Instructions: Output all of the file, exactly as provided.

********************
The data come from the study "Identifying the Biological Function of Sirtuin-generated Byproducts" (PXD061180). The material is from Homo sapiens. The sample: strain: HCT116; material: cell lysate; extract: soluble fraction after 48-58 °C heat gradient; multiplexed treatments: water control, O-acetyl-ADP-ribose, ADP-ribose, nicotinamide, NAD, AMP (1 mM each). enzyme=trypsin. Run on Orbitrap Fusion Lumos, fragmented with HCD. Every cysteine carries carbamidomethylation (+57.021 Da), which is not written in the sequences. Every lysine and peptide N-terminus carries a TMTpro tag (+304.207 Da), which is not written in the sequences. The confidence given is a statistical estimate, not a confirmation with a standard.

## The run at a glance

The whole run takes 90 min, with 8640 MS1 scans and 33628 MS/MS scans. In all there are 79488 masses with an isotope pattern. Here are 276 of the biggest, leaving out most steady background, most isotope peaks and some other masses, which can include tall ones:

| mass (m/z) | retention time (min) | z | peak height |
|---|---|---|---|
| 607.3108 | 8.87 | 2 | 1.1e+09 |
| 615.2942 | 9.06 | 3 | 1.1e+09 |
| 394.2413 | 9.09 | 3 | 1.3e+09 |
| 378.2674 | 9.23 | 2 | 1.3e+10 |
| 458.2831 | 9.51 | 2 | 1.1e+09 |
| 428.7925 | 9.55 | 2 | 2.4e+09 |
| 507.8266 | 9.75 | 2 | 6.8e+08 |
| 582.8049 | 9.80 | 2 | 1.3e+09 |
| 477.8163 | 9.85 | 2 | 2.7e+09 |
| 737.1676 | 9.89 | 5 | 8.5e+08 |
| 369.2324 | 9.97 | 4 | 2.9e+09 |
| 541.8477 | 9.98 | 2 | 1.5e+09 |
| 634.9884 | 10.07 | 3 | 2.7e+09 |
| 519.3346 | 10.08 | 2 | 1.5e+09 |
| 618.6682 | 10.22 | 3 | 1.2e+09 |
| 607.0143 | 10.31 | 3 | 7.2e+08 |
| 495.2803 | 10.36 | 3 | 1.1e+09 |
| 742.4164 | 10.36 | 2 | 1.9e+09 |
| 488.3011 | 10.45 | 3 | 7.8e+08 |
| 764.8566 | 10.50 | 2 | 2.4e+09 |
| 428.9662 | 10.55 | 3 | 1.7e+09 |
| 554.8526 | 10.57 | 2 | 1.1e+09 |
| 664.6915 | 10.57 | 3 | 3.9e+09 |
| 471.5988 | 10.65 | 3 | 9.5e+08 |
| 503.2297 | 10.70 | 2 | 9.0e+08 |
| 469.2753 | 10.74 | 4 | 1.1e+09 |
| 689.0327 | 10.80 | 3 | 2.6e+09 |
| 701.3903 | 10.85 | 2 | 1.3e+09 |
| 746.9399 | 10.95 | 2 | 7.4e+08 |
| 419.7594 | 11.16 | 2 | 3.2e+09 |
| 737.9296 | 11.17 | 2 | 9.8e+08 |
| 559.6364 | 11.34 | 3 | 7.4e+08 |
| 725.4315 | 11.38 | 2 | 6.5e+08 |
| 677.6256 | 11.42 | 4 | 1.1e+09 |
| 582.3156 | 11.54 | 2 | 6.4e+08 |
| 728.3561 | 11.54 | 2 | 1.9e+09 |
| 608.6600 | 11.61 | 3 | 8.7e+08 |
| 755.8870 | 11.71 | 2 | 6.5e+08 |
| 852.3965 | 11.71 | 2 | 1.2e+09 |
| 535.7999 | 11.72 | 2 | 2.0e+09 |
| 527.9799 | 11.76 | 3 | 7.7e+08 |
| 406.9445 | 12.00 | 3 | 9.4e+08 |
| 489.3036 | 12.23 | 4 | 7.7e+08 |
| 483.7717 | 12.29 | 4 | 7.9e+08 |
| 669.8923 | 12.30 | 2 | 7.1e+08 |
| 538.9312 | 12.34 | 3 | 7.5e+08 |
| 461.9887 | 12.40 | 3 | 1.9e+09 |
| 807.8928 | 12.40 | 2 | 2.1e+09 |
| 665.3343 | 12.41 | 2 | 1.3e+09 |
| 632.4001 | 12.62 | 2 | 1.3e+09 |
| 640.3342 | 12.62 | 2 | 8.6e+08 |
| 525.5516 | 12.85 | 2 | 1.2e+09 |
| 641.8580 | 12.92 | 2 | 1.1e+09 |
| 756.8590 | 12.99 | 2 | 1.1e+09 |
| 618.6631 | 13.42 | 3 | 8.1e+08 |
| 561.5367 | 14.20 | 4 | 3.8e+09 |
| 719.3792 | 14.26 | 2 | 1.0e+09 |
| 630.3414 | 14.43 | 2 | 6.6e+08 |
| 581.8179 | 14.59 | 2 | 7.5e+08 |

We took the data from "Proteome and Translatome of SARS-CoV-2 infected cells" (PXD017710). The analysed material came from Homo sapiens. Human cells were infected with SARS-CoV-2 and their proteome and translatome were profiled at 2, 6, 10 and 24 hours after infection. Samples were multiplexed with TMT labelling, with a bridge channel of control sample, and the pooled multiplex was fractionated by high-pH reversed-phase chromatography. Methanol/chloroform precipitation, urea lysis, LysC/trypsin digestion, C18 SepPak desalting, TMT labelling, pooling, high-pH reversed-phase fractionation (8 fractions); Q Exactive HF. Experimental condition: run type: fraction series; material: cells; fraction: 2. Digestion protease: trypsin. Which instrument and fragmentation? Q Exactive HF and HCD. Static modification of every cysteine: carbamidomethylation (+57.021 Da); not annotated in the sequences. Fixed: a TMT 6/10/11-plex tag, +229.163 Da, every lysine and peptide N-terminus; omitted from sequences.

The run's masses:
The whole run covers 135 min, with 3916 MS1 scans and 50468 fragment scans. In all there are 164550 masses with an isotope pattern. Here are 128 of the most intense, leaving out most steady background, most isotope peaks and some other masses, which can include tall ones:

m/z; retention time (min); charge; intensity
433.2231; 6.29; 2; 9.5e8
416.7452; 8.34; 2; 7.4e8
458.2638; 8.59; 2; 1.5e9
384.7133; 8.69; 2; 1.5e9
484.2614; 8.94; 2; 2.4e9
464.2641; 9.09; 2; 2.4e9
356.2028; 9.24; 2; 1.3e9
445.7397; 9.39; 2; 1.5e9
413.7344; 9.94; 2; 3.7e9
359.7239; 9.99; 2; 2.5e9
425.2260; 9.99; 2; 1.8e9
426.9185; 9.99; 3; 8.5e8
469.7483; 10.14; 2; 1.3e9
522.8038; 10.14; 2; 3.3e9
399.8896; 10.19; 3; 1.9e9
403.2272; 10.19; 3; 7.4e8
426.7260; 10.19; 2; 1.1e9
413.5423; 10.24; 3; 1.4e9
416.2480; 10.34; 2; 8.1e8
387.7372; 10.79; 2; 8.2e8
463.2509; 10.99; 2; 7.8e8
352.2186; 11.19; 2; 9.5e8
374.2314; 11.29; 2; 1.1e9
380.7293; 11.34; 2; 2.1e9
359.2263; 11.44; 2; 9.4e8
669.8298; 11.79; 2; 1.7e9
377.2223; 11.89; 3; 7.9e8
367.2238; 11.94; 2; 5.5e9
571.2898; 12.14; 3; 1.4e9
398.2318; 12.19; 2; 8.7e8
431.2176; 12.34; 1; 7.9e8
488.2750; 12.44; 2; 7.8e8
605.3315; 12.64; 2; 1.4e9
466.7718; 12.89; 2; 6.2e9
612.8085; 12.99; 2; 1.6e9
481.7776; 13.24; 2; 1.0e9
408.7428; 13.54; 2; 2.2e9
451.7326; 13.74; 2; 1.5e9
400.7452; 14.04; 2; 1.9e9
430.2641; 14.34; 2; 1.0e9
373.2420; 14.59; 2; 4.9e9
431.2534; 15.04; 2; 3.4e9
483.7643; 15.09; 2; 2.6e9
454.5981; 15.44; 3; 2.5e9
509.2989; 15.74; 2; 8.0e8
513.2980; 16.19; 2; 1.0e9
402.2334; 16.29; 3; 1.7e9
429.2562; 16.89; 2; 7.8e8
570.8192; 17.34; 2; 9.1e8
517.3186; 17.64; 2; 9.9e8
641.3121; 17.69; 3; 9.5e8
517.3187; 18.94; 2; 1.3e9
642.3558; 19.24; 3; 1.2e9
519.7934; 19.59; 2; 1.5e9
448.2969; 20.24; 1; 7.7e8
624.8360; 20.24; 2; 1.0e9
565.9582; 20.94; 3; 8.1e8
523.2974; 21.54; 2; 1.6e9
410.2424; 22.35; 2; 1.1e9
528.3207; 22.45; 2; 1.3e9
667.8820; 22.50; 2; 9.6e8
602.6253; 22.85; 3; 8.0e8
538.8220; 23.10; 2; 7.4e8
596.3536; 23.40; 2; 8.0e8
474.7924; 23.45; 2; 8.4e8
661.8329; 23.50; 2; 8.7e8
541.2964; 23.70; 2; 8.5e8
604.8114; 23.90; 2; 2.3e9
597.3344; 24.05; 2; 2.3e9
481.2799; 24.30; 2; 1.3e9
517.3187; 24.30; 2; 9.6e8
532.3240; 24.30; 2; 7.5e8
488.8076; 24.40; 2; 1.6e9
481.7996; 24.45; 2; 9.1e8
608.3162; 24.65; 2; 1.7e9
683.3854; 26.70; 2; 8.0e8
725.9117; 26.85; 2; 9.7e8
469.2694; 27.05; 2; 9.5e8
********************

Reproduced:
The data come from the study "Identifying the Biological Function of Sirtuin-generated Byproducts" (PXD061180). The material is from Homo sapiens. The sample: strain: HCT116; material: cell lysate; extract: soluble fraction after 48-58 °C heat gradient; multiplexed treatments: water control, O-acetyl-ADP-ribose, ADP-ribose, nicotinamide, NAD, AMP (1 mM each). enzyme=trypsin. Run on Orbitrap Fusion Lumos, fragmented with HCD. Every cysteine carries carbamidomethylation (+57.021 Da), which is not written in the sequences. Every lysine and peptide N-terminus carries a TMTpro tag (+304.207 Da), which is not written in the sequences. The confidence given is a statistical estimate, not a confirmation with a standard.

## The run at a glance

The whole run takes 90 min, with 8640 MS1 scans and 33628 MS/MS scans. In all there are 79488 masses with an isotope pattern. Here are 276 of the biggest, leaving out most steady background, most isotope peaks and some other masses, which can include tall ones:

| mass (m/z) | retention time (min) | z | peak height |
|---|---|---|---|
| 607.3108 | 8.87 | 2 | 1.1e+09 |
| 615.2942 | 9.06 | 3 | 1.1e+09 |
| 394.2413 | 9.09 | 3 | 1.3e+09 |
| 378.2674 | 9.23 | 2 | 1.3e+10 |
| 458.2831 | 9.51 | 2 | 1.1e+09 |
| 428.7925 | 9.55 | 2 | 2.4e+09 |
| 507.8266 | 9.75 | 2 | 6.8e+08 |
| 582.8049 | 9.80 | 2 | 1.3e+09 |
| 477.8163 | 9.85 | 2 | 2.7e+09 |
| 737.1676 | 9.89 | 5 | 8.5e+08 |
| 369.2324 | 9.97 | 4 | 2.9e+09 |
| 541.8477 | 9.98 | 2 | 1.5e+09 |
| 634.9884 | 10.07 | 3 | 2.7e+09 |
| 519.3346 | 10.08 | 2 | 1.5e+09 |
| 618.6682 | 10.22 | 3 | 1.2e+09 |
| 607.0143 | 10.31 | 3 | 7.2e+08 |
| 495.2803 | 10.36 | 3 | 1.1e+09 |
| 742.4164 | 10.36 | 2 | 1.9e+09 |
| 488.3011 | 10.45 | 3 | 7.8e+08 |
| 764.8566 | 10.50 | 2 | 2.4e+09 |
| 428.9662 | 10.55 | 3 | 1.7e+09 |
| 554.8526 | 10.57 | 2 | 1.1e+09 |
| 664.6915 | 10.57 | 3 | 3.9e+09 |
| 471.5988 | 10.65 | 3 | 9.5e+08 |
| 503.2297 | 10.70 | 2 | 9.0e+08 |
| 469.2753 | 10.74 | 4 | 1.1e+09 |
| 689.0327 | 10.80 | 3 | 2.6e+09 |
| 701.3903 | 10.85 | 2 | 1.3e+09 |
| 746.9399 | 10.95 | 2 | 7.4e+08 |
| 419.7594 | 11.16 | 2 | 3.2e+09 |
| 737.9296 | 11.17 | 2 | 9.8e+08 |
| 559.6364 | 11.34 | 3 | 7.4e+08 |
| 725.4315 | 11.38 | 2 | 6.5e+08 |
| 677.6256 | 11.42 | 4 | 1.1e+09 |
| 582.3156 | 11.54 | 2 | 6.4e+08 |
| 728.3561 | 11.54 | 2 | 1.9e+09 |
| 608.6600 | 11.61 | 3 | 8.7e+08 |
| 755.8870 | 11.71 | 2 | 6.5e+08 |
| 852.3965 | 11.71 | 2 | 1.2e+09 |
| 535.7999 | 11.72 | 2 | 2.0e+09 |
| 527.9799 | 11.76 | 3 | 7.7e+08 |
| 406.9445 | 12.00 | 3 | 9.4e+08 |
| 489.3036 | 12.23 | 4 | 7.7e+08 |
| 483.7717 | 12.29 | 4 | 7.9e+08 |
| 669.8923 | 12.30 | 2 | 7.1e+08 |
| 538.9312 | 12.34 | 3 | 7.5e+08 |
| 461.9887 | 12.40 | 3 | 1.9e+09 |
| 807.8928 | 12.40 | 2 | 2.1e+09 |
| 665.3343 | 12.41 | 2 | 1.3e+09 |
| 632.4001 | 12.62 | 2 | 1.3e+09 |
| 640.3342 | 12.62 | 2 | 8.6e+08 |
| 525.5516 | 12.85 | 2 | 1.2e+09 |
| 641.8580 | 12.92 | 2 | 1.1e+09 |
| 756.8590 | 12.99 | 2 | 1.1e+09 |
| 618.6631 | 13.42 | 3 | 8.1e+08 |
| 561.5367 | 14.20 | 4 | 3.8e+09 |
| 719.3792 | 14.26 | 2 | 1.0e+09 |
| 630.3414 | 14.43 | 2 | 6.6e+08 |
| 581.8179 | 14.59 | 2 | 7.5e+08 |

We took the data from "Proteome and Translatome of SARS-CoV-2 infected cells" (PXD017710). The analysed material came from Homo sapiens. Human cells were infected with SARS-CoV-2 and their proteome and translatome were profiled at 2, 6, 10 and 24 hours after infection. Samples were multiplexed with TMT labelling, with a bridge channel of control sample, and the pooled multiplex was fractionated by high-pH reversed-phase chromatography. Methanol/chloroform precipitation, urea lysis, LysC/trypsin digestion, C18 SepPak desalting, TMT labelling, pooling, high-pH reversed-phase fractionation (8 fractions); Q Exactive HF. Experimental condition: run type: fraction series; material: cells; fraction: 2. Digestion protease: trypsin. Which instrument and fragmentation? Q Exactive HF and HCD. Static modification of every cysteine: carbamidomethylation (+57.021 Da); not annotated in the sequences. Fixed: a TMT 6/10/11-plex tag, +229.163 Da, every lysine and peptide N-terminus; omitted from sequences.

The run's masses:
The whole run covers 135 min, with 3916 MS1 scans and 50468 fragment scans. In all there are 164550 masses with an isotope pattern. Here are 128 of the most intense, leaving out most steady background, most isotope peaks and some other masses, which can include tall ones:

m/z; retention time (min); charge; intensity
433.2231; 6.29; 2; 9.5e8
416.7452; 8.34; 2; 7.4e8
458.2638; 8.59; 2; 1.5e9
384.7133; 8.69; 2; 1.5e9
484.2614; 8.94; 2; 2.4e9
464.2641; 9.09; 2; 2.4e9
356.2028; 9.24; 2; 1.3e9
445.7397; 9.39; 2; 1.5e9
413.7344; 9.94; 2; 3.7e9
359.7239; 9.99; 2; 2.5e9
425.2260; 9.99; 2; 1.8e9
426.9185; 9.99; 3; 8.5e8
469.7483; 10.14; 2; 1.3e9
522.8038; 10.14; 2; 3.3e9
399.8896; 10.19; 3; 1.9e9
403.2272; 10.19; 3; 7.4e8
426.7260; 10.19; 2; 1.1e9
413.5423; 10.24; 3; 1.4e9
416.2480; 10.34; 2; 8.1e8
387.7372; 10.79; 2; 8.2e8
463.2509; 10.99; 2; 7.8e8
352.2186; 11.19; 2; 9.5e8
374.2314; 11.29; 2; 1.1e9
380.7293; 11.34; 2; 2.1e9
359.2263; 11.44; 2; 9.4e8
669.8298; 11.79; 2; 1.7e9
377.2223; 11.89; 3; 7.9e8
367.2238; 11.94; 2; 5.5e9
571.2898; 12.14; 3; 1.4e9
398.2318; 12.19; 2; 8.7e8
431.2176; 12.34; 1; 7.9e8
488.2750; 12.44; 2; 7.8e8
605.3315; 12.64; 2; 1.4e9
466.7718; 12.89; 2; 6.2e9
612.8085; 12.99; 2; 1.6e9
481.7776; 13.24; 2; 1.0e9
408.7428; 13.54; 2; 2.2e9
451.7326; 13.74; 2; 1.5e9
400.7452; 14.04; 2; 1.9e9
430.2641; 14.34; 2; 1.0e9
373.2420; 14.59; 2; 4.9e9
431.2534; 15.04; 2; 3.4e9
483.7643; 15.09; 2; 2.6e9
454.5981; 15.44; 3; 2.5e9
509.2989; 15.74; 2; 8.0e8
513.2980; 16.19; 2; 1.0e9
402.2334; 16.29; 3; 1.7e9
429.2562; 16.89; 2; 7.8e8
570.8192; 17.34; 2; 9.1e8
517.3186; 17.64; 2; 9.9e8
641.3121; 17.69; 3; 9.5e8
517.3187; 18.94; 2; 1.3e9
642.3558; 19.24; 3; 1.2e9
519.7934; 19.59; 2; 1.5e9
448.2969; 20.24; 1; 7.7e8
624.8360; 20.24; 2; 1.0e9
565.9582; 20.94; 3; 8.1e8
523.2974; 21.54; 2; 1.6e9
410.2424; 22.35; 2; 1.1e9
528.3207; 22.45; 2; 1.3e9
667.8820; 22.50; 2; 9.6e8
602.6253; 22.85; 3; 8.0e8
538.8220; 23.10; 2; 7.4e8
596.3536; 23.40; 2; 8.0e8
474.7924; 23.45; 2; 8.4e8
661.8329; 23.50; 2; 8.7e8
541.2964; 23.70; 2; 8.5e8
604.8114; 23.90; 2; 2.3e9
597.3344; 24.05; 2; 2.3e9
481.2799; 24.30; 2; 1.3e9
517.3187; 24.30; 2; 9.6e8
532.3240; 24.30; 2; 7.5e8
488.8076; 24.40; 2; 1.6e9
481.7996; 24.45; 2; 9.1e8
608.3162; 24.65; 2; 1.7e9
683.3854; 26.70; 2; 8.0e8
725.9117; 26.85; 2; 9.7e8
469.2694; 27.05; 2; 9.5e8